At any rate, yeah, I’m with you on the scripture study thing.


#18

Hi Zaffiroborant,

No never have gone into great detail about my conversion to the LDS Church.

Basic run down (even though it’s kinda long).

I was born into an Italian-Polish Catholic family. My grandparents were very devout. My own parents not so much. In part I think because my father’s personal struggle with alcoholism. That made for a very dysfunctional family unit to say the very least.

I do remember starting catechism and I know my older brother received his first communion. However, during that year that I started, a spinal tumor was found on me. (age of 7).

Had it removed on Good Friday, 1972. 40 years ago. Complications to that surgery has left me a paraplegic.

So any spiritual education was just never pursued. My mother was dealing with a very sick child (me) two other children at home, and a husband who was not well by a long shot due to severe alcoholism. She did the best she could.

I remember my grandmother always giving me Mass cards on Christmas and Easter along with the normal kinds of cards. It was always from the Shrine of St Jude and that so many Masses would be said for me.

Those early years were sooooo unstable and tumultueous. Filled with pain, fear, uncertainty.

Fast forward a few years to when I was a freshman in high school. I took a history class in World Religions. When we came to the Christianity unit, we had to do a term paper on a Christian church. I chose the LDS church since most other were doing papers on the Catholic church or other better known denominations. I wanted my paper to stand out. To be different.

I was very drawn to the LDS life style of very clean and virtuous living. Esp the no alcohol considering how it had caused so much pain in my family. Even my Polish grandmother, who loved to watch the “Donny and Marie” show, was impressed with the lifestyle in that sense. She even came to my LDS baptism.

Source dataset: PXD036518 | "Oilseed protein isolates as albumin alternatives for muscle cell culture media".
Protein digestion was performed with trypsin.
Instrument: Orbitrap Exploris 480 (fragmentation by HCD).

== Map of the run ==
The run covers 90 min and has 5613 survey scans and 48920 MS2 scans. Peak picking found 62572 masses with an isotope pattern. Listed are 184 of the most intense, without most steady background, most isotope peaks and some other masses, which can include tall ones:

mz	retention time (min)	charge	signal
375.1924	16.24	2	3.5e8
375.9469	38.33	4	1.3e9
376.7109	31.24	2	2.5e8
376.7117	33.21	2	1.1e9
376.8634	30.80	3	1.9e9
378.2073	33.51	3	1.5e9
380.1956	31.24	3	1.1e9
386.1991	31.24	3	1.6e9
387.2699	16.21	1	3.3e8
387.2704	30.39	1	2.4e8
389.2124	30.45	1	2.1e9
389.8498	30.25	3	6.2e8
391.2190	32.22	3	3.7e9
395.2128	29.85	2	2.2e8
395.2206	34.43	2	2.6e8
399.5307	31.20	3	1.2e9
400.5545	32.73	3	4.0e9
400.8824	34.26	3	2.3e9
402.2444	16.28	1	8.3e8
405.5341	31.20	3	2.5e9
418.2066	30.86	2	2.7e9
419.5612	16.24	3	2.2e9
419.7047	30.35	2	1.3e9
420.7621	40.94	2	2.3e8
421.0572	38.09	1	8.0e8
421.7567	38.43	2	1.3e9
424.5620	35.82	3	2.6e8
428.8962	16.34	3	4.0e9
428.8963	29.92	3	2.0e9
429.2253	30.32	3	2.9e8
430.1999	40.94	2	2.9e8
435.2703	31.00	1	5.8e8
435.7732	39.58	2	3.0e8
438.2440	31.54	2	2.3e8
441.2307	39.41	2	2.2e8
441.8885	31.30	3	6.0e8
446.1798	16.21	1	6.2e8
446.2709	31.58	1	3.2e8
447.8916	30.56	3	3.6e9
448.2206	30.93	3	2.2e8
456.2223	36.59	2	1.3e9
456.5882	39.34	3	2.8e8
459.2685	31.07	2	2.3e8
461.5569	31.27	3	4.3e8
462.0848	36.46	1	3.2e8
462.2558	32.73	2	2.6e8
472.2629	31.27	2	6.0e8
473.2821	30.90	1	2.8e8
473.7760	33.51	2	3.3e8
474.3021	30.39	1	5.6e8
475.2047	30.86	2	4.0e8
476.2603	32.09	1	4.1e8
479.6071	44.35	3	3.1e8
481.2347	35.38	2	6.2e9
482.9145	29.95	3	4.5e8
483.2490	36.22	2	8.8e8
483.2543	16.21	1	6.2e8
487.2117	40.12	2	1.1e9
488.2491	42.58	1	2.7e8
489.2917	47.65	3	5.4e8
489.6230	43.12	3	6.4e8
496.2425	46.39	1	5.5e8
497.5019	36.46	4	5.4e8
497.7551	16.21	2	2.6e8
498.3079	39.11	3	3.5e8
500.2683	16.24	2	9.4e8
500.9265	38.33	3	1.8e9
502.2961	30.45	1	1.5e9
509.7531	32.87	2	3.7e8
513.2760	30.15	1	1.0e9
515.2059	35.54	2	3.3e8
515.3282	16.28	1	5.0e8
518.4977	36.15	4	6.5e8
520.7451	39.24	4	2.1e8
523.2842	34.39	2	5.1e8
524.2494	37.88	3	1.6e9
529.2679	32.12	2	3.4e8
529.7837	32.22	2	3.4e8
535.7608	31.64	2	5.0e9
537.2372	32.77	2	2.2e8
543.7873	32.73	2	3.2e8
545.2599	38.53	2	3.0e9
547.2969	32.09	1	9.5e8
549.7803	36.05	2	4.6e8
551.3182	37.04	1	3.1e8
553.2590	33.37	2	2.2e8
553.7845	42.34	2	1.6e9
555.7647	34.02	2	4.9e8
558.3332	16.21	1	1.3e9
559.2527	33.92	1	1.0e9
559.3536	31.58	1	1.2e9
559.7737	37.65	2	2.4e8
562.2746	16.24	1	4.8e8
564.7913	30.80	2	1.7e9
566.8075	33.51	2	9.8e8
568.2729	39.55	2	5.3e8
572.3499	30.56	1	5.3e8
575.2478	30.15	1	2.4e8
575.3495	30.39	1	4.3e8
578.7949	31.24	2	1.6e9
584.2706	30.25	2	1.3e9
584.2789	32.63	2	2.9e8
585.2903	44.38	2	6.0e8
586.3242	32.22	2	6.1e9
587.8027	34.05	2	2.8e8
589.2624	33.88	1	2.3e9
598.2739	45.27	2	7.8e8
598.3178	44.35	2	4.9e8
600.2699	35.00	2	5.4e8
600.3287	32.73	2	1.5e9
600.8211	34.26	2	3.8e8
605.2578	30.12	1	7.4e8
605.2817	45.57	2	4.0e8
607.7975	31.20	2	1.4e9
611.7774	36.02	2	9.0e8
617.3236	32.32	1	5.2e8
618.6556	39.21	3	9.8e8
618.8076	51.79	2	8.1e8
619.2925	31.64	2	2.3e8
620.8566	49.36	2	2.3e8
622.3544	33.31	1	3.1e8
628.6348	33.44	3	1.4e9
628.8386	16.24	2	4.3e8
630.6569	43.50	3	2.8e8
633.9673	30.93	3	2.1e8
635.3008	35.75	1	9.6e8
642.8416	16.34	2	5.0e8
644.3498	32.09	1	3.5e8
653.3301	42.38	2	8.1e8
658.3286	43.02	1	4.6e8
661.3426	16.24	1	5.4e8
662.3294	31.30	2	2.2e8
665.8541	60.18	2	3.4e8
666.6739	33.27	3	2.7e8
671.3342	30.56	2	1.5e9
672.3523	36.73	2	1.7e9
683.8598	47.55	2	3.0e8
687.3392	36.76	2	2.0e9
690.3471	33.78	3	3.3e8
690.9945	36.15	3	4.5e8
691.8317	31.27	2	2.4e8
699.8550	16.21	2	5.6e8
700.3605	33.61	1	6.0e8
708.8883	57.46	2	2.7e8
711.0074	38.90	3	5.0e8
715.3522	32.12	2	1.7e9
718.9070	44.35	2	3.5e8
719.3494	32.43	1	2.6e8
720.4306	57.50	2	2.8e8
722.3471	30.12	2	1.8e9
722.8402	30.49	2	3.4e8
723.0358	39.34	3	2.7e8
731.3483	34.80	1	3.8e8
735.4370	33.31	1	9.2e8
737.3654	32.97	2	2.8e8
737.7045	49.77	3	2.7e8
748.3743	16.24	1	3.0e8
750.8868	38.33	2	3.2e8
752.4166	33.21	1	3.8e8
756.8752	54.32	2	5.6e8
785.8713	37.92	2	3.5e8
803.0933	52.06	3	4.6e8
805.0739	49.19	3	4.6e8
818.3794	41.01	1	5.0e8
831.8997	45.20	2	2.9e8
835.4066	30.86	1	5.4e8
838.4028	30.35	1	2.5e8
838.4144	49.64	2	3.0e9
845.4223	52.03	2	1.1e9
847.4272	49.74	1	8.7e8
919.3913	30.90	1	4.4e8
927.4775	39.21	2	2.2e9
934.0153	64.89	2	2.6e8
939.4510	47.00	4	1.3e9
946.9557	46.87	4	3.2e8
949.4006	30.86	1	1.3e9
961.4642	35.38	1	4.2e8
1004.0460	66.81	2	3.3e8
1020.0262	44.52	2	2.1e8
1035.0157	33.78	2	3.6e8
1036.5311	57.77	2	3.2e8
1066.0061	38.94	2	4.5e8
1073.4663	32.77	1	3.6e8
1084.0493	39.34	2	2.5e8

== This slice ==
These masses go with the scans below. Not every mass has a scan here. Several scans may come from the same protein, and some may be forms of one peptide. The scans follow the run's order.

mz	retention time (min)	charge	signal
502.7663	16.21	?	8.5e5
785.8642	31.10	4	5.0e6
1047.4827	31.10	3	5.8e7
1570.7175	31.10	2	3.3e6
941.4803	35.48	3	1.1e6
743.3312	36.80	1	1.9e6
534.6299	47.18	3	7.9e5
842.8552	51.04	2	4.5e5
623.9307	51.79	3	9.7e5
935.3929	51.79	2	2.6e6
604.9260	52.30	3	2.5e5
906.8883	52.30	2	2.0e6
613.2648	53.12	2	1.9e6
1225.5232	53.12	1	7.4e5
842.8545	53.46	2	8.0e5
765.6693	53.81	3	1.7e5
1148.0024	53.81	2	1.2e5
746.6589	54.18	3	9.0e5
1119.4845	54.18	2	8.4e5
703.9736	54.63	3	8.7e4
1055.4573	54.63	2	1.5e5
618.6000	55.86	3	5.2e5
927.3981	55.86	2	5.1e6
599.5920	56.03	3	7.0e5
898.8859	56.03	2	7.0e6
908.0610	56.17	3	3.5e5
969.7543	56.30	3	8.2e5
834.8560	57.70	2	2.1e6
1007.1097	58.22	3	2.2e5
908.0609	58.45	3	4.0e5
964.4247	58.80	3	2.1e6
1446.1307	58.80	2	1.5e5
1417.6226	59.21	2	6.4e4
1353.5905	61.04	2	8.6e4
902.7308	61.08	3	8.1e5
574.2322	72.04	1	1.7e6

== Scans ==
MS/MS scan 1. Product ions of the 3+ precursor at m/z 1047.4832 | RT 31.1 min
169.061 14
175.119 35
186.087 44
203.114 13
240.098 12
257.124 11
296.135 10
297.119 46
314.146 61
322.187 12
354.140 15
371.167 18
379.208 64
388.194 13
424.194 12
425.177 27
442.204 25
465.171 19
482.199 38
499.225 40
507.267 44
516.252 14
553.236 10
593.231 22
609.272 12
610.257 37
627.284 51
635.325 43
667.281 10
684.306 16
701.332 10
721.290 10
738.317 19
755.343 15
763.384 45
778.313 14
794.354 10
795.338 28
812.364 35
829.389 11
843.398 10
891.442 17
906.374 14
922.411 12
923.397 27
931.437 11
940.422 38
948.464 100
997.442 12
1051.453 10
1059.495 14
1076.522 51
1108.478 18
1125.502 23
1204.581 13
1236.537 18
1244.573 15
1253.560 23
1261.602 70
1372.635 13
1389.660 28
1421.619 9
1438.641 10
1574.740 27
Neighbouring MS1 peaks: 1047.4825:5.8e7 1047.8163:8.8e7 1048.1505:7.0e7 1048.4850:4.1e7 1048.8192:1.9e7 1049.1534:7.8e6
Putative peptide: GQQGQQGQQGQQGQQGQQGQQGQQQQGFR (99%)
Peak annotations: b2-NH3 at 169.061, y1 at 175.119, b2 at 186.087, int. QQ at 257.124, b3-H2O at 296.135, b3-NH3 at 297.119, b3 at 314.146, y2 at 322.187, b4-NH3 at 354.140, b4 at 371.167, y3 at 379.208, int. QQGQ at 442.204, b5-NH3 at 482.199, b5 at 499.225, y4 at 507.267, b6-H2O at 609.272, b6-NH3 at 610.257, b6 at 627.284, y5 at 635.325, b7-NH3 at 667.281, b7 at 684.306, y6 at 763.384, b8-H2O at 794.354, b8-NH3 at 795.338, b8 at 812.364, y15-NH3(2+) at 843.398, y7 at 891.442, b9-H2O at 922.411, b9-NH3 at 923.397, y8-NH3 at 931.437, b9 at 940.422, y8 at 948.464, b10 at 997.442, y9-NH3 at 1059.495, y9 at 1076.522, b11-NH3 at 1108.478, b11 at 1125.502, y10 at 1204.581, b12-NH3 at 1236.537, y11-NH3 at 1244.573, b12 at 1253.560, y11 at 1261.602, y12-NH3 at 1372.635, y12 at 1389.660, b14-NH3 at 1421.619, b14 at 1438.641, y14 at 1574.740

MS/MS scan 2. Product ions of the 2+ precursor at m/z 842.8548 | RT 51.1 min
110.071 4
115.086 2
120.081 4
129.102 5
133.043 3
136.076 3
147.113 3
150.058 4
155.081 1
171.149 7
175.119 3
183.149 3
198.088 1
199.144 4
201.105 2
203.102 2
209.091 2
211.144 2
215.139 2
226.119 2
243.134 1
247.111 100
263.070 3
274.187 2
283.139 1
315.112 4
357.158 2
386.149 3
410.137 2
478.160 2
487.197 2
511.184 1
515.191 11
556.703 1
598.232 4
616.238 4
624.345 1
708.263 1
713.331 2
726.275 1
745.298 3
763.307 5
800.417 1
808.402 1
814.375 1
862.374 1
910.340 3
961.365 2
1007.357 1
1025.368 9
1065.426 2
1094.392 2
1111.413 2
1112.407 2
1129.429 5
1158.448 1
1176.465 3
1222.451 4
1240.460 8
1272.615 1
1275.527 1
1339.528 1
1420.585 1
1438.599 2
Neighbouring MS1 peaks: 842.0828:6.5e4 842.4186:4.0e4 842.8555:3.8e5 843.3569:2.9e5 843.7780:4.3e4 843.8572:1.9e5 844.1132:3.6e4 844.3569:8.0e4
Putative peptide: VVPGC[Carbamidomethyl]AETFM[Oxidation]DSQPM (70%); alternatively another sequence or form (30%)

I went to BYU and lived in Provo for 12 years.

I have no regrets when it comes to my LDS background. Living the Word of Wisdom was a great blessing for me. It helped heal me of the wounds of growing up with an a father who struggle with that demon has been so very real.

It was when I was LDS that my love affair for reading scriptures was born.

In time, I did come to see how the LDS church was not what it professed or proclaimed. And for good fruit that it bore in my life, namely the WoW, it also left it’s mark in not so good a way as well. So though I have no regrets, I did need God’s grace to undo and unlearn what I learned there, and the distorted prism I ended up with.

I do fully believe that it was the grace of my valid Christian baptism that help me see sooner rather than later how there was no so-called “Great Apostocy” and so no restoration was needed.

It didnt take many years to realize Joseph Smith was not even close to being a prophet of God. I dont know about now, but back than, the LDS church discouraged it’s membership from really seeking and searching out the real LDS history. A great deal of whitewashing.

Kinda sad.

So I left. Had a time of being agnostic.
Then, John Paul II died. Being a newsfreak, I watched the entire coverage. For all the ceremony and pomp and circumstance, I was touch by how this Christian, this Catholic, this priest-bishop and even Pope, was, above all, a man who tried his best to be a credible and authentic disciple of Christ.

In his death, I was healing from my skepticism of organized religion and the inevidible corruption that comes with it.

So, I knew that up the street from where I lived was a Catholic parish. And I thought it was time to better understand the religion of my ancestors and my grandparents.

Never have looked back, and what I have now, the spiritual richness and nourishment cant even compare with what I had as a Mormon.

There is a ceiling of growth a person hits in the LDS church, and I would content because of the lack of graces. But that growth is unlimited in the universal Church, and again I would content because of the fullness of graces…

Hope that makes sense… And thanks for asking,:slight_smile:

It important for me to re-iterate, the effect of alcoholism that my father struggled with was HUGE in my being drawn to the LDS church. I felt protected and safe from that kind of harm that comes from substance abuse when I was LDS.


#19

[quote="Marie5890, post:18, topic:288155"]
Hi Zaffiroborant,

No never have gone into great detail about my conversion to the LDS Church.

Basic run down (even though it's kinda long).

I was born into an Italian-Polish Catholic family. My grandparents were very devout. My own parents not so much. In part I think because my father's personal struggle with alcoholism. That made for a very dysfunctional family unit to say the very least.

I do remember starting catechism and I know my older brother received his first communion. However, during that year that I started, a spinal tumor was found on me. (age of 7).